ABOUT THE FASHION DESIGNER
ANITA HIRLEKAR is a womenswear label based in Reykjavik, Iceland. Established in 2014 the eponymous brand creates sophisticated and feminine designs with a playful touch.
Taking an artistic approach to fashion, ANITA HIRLEKAR has an unconstrained use of color & texture. The designs have a strong attention to innovative fabrications always focusing on longevity.
The brands signature is to develop a vision that will reflect the uniqueness of the human touch, combining handcrafts with an high fashion sensibility.
All the textiles are made & developed in our studio in north of Iceland.
Anita completed both BA in Fashion Design with Print in 2012 followed by the MA specializing in Fashion Textiles at Central Saint Martins collage of Art and Design in London.
Since graduating in 2014 Anita Hirlekar has received international acknowledgment. Anita´s unique vision of style & colors was recognized when she was chosen as one of four ones to watch designers at London fashion week SS 16.
Her designs has been featured in numerous publications such as Elle US, Self Service & i-D magazine & worn by creative women such as the award winning director Rungano Nyoni at the BAFTAs 2018.
Ahmad Angawi is an artist / designer of Meccan roots, and is inspired by the colourful diversity of the culture of Hejaz.
His works revolve around the human condition while also paying homage to both culture and the environment. His approach is inspired mainly by Islamic principles rather than the Islamic aesthetic.
Influenced by his Father, Architect Dr. Sami Angawi, he has adopted the concept of “Al Mizan in design”, which is the belief in the fundamental principle of balance; as a state of mind, as well as the belief in its application in the field of design.
Ahmed travels extensively throughout the Middle East, visiting historic cities such as Cairo, Marrakech, Fas, Damascus and Tunis, where he intermingles with traditional artisans and craftsmen in an attempt to research their time-honored roles and their relationship to today’s mass-market productions.
He strongly believes that industrial designers are the craftsmen of today. Ahmad earned his Bachelor’s degree in Industrial Design from Pratt Institute in Brooklyn, New York.
He is currently the Associate Director of AMAR center for Architecture and Design Studies and works as a consultant at GMSV (Geometric modeling and Scientific Visualization Research Center) at KAUST where he is working on Traditional Innovative Products.
Another finding of mine, storytelling Christmas Tree decoration that will make you and your beloved ones smile…
At first glance, these porcelain plates look just like your grandmother’s tableware. But a closer look reveals a playful twist on the popular, classy 18th century, blue and white Willow pattern. Designed by Don Moyer, the series Calamityware incorporates unexpected characters—such as voracious sea monsters, flying monkeys, and mysterious UFOs—illustrated among traditional ceramic motifs.
Hand-made, unique Berber carpets from Morocco and Tunesia – directly purchased for fair prices on the spot in small communities located in the Atlas mountains. Julia and Walid are selling these woven dreams in Berlin-Kreuzberg. But you will find the timeless collections of Kelims, Azilal rugs, Beniouran rugs, Boucherouite rugs, Vintage rugs and runners also online. Please, have a look at: http://www.berberlin.com, if you are interested.
How much do you have to give? It depends on…of course.
Maybe, it is a nice option for Xmas to dress up your floor. Being tired of the laminated floor in my (rented) appartment, I would highly appreciate such a nice gift in any case.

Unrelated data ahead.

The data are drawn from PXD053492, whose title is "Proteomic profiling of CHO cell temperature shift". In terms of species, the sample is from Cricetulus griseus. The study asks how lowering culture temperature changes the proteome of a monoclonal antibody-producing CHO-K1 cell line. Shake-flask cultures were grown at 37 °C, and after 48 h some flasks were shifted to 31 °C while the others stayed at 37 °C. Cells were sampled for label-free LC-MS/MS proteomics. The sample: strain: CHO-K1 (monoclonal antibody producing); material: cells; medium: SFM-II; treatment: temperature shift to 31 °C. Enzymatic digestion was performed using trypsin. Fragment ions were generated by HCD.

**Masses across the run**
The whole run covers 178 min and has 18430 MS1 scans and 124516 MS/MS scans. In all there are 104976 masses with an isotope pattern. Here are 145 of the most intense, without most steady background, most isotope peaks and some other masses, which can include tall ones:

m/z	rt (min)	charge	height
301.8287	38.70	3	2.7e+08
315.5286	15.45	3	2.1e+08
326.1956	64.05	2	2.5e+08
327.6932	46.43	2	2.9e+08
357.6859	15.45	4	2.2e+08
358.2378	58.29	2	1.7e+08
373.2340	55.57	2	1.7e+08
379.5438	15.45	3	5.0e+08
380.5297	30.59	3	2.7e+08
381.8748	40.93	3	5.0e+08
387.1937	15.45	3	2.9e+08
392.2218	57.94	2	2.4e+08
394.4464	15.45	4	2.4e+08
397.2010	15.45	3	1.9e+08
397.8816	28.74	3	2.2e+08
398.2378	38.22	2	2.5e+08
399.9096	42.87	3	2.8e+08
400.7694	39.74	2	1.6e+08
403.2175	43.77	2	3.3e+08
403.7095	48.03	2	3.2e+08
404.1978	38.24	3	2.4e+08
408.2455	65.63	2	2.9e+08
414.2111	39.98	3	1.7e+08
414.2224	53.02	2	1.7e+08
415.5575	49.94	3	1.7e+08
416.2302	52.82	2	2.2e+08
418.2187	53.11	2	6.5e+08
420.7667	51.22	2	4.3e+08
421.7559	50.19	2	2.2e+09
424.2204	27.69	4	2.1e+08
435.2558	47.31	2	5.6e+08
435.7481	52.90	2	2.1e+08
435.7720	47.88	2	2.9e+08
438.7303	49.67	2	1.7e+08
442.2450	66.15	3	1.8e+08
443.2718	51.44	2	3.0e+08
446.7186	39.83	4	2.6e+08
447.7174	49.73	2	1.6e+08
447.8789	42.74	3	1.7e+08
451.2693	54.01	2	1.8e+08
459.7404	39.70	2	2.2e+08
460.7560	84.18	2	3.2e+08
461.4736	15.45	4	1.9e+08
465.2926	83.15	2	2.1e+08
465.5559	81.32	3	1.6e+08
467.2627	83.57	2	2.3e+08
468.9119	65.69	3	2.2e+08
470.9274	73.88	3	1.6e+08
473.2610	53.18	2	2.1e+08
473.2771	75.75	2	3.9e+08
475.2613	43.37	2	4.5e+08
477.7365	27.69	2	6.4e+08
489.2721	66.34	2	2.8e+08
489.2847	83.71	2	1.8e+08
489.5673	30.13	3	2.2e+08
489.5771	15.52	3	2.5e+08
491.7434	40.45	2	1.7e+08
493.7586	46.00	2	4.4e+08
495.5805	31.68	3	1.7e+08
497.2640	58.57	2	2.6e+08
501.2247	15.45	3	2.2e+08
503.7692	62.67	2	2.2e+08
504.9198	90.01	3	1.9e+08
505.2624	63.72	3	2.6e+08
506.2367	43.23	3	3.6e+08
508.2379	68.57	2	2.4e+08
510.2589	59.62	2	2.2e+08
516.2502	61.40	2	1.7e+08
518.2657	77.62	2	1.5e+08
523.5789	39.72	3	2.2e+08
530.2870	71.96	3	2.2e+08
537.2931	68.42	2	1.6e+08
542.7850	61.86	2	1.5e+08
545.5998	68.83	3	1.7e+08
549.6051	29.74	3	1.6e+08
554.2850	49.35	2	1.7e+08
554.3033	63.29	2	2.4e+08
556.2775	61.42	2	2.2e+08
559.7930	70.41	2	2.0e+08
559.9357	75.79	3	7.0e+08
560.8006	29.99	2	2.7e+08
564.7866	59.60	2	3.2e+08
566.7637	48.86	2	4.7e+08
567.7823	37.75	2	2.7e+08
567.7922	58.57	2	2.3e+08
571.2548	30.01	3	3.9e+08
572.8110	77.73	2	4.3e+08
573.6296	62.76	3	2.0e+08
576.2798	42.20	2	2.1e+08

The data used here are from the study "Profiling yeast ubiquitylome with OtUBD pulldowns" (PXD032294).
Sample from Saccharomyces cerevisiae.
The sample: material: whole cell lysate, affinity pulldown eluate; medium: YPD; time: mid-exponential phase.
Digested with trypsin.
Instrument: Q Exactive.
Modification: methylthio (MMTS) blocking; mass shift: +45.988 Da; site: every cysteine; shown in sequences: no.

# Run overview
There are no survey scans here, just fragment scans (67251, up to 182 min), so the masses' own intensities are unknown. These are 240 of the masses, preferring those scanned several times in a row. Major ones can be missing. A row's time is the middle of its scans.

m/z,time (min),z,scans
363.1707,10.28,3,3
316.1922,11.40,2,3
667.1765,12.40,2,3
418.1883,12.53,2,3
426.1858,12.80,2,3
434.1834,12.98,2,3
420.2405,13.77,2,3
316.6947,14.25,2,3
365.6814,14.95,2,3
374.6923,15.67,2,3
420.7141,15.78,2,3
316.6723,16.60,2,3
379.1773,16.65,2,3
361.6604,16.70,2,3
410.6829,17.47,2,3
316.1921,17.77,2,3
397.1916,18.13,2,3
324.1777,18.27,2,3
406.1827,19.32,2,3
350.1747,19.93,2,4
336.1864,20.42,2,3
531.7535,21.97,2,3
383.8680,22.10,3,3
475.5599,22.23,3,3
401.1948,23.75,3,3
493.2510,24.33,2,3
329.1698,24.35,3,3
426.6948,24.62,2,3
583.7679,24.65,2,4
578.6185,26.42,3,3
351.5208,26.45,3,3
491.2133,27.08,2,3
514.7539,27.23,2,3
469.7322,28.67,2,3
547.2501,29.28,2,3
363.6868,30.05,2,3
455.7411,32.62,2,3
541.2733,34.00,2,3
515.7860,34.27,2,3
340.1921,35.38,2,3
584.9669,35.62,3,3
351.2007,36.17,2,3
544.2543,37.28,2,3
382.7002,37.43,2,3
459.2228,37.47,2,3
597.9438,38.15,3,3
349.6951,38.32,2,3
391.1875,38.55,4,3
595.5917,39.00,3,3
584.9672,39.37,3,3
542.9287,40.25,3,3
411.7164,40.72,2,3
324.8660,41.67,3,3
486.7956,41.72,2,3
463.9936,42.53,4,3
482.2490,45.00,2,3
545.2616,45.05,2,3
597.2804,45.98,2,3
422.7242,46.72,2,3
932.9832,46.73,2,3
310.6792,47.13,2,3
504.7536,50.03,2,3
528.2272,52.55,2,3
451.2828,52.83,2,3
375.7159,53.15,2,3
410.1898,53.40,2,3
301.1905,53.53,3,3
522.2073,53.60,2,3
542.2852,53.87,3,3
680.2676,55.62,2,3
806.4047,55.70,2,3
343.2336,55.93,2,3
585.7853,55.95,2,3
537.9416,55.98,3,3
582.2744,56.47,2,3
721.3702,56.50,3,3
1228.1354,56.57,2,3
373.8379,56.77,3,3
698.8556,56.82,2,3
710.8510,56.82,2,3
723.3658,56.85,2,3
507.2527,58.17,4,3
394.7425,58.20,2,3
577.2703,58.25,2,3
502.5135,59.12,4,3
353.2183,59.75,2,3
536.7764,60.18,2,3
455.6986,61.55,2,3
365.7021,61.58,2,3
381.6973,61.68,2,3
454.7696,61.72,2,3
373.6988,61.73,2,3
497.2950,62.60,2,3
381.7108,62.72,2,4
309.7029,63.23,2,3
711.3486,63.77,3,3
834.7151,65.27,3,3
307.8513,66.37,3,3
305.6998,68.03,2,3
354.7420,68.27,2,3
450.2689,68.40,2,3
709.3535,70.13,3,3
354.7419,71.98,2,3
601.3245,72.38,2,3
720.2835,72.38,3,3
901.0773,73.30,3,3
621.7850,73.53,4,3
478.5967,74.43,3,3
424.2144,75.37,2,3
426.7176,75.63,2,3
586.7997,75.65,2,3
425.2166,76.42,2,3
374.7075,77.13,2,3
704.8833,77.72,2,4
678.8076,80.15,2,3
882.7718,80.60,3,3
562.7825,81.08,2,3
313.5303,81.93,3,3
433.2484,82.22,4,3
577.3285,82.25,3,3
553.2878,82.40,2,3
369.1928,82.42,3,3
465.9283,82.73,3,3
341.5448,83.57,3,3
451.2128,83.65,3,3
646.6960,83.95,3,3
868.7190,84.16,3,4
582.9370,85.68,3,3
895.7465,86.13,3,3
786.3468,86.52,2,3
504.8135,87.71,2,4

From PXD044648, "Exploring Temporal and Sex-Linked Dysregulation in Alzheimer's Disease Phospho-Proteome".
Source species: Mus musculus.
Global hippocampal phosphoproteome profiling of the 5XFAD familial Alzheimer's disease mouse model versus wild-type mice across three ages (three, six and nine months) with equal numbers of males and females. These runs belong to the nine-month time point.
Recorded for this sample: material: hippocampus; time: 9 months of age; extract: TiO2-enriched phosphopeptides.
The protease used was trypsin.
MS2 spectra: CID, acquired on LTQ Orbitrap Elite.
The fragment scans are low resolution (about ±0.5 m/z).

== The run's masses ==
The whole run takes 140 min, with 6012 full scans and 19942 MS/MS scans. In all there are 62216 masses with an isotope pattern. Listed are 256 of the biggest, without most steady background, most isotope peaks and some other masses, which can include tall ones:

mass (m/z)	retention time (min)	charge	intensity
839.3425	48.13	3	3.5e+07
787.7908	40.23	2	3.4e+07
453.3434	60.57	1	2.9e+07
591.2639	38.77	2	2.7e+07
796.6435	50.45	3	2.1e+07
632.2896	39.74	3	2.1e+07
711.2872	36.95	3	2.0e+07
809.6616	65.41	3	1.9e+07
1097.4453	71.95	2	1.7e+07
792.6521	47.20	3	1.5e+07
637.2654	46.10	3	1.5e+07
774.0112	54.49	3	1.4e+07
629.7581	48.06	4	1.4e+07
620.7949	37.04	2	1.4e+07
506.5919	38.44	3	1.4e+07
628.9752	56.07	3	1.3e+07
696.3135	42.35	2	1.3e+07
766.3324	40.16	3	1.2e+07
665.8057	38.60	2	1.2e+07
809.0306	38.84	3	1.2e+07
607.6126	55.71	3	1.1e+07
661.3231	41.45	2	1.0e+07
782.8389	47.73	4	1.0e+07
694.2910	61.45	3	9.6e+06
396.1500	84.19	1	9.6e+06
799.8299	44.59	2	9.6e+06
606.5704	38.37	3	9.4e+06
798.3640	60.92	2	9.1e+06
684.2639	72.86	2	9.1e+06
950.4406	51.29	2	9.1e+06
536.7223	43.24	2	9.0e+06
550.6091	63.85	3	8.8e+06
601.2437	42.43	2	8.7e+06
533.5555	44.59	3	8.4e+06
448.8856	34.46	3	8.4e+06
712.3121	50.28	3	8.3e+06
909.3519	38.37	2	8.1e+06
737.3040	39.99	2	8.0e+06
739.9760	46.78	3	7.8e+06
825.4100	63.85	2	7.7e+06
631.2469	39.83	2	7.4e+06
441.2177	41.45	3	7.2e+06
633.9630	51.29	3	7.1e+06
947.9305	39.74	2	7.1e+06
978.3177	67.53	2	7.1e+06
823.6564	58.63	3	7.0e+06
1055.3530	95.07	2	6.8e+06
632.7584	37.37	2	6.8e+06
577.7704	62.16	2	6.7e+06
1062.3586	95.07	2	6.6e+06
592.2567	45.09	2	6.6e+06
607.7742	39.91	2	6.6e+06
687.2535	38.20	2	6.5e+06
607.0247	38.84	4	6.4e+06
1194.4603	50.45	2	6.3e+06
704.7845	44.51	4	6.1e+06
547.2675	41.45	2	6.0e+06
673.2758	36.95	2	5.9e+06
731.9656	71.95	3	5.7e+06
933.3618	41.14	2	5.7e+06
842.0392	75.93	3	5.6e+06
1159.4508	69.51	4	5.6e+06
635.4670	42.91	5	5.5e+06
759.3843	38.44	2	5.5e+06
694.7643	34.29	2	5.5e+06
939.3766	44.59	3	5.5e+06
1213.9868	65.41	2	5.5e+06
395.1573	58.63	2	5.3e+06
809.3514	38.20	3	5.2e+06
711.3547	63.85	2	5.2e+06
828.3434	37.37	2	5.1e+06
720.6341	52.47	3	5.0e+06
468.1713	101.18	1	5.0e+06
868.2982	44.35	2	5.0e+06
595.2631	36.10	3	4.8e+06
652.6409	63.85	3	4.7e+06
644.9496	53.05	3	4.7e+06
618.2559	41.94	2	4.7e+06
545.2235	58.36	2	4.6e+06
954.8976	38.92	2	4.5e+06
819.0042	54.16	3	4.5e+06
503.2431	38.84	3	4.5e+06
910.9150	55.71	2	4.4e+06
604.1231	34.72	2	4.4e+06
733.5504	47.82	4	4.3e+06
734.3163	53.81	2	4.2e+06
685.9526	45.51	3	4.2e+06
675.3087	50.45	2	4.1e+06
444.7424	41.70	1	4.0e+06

Instead of conventional paintings & drawings simply put a micro garden or tiny forrest with 3D effect on your wall
The styleGREEN moss pictures will are unique pieces of art in different shapes and colour compositions are the fascinating result of the interplay between pole- and forest moss. The plant pictures offer a combination of mosses with various plant species as for example ferns, eucalyptus, papyrus, amaranth or the ming plant. Actually, you can customize your green wall.
The green pictures does not to be watered. They do not need any extra light. And they are low/no maintenance and noise insulation certified according to DIN ISO 354 standards. Thank to their conservation, the pictures are antistatic, so that dust should not be any issue.
According to the supplier the pictures smell like forrest. This smell is expected to disappear after 4 – 6 weeks. It is highlighted that the pictures should not be placed next to heatings or fire places.
The mounting of these natural art pieces is variable & easy to handle and will be provided by the supplier.
Auf Deutsch: styleGREEN Bilder sind einzigartige Design-Objekte mit 3D Effekt, die folgende Vorteile bieten: Keine Bewässerung, kein Licht nötig, kein Pflegeaufwand, natürliche Optik und Haptik, Schallschutzzertifizierung nach DIN ISO 354. Durch das Zusammenspiel von Wald- und Kugelmoosen lassen sich einzigartige Kunstwerke in verschiedensten Farbzusammensetzungen und Formen realisieren.
Durch die variable Aufhängung des Moos-Schildes mit Abstandshaltern oder Klebepunkten ist die Anbringung unkompliziert und auf jedem Untergrund möglich.
Dauerhafte, intensive Sonnen- oder Lichteinstrahlung sollte man allerdings vermeiden (z.B. Halogenstrahler mit wenig Abstand). Das gleiche gilt für extreme Luftfeuchtigkeit (>70%) und sehr trockene Luft. Die Bilder & Piktogtramme sollten daher auf keinen Fall in die Nähe von Kaminen, Heizungen oder anderen Hitzequellen hängen. Durch die Konservierung erhalten die Pflanzen antistatische Eigenschaften und nehmen kaum Staub an. Bei Bedarf können Sie diese jedoch vorsichtig mit einem Staubwedel reinigen. Laut Hersteller kann es anfänglich einen “waldigen” Geruch geben, der jedoch nach 4 – 6 Wochen verfliegt und gesundheitlich unbedenklich ist. Es wird darauf hingewiesen, dass die verwendeten Pflanzen allerdings ihren artentypischen Eigengeruch über diese Zeit hinaus behalten werden. Auch wenn die Pflanzen absolut natürlich wirken, sie sollen nicht gegossen oder besprüht werden.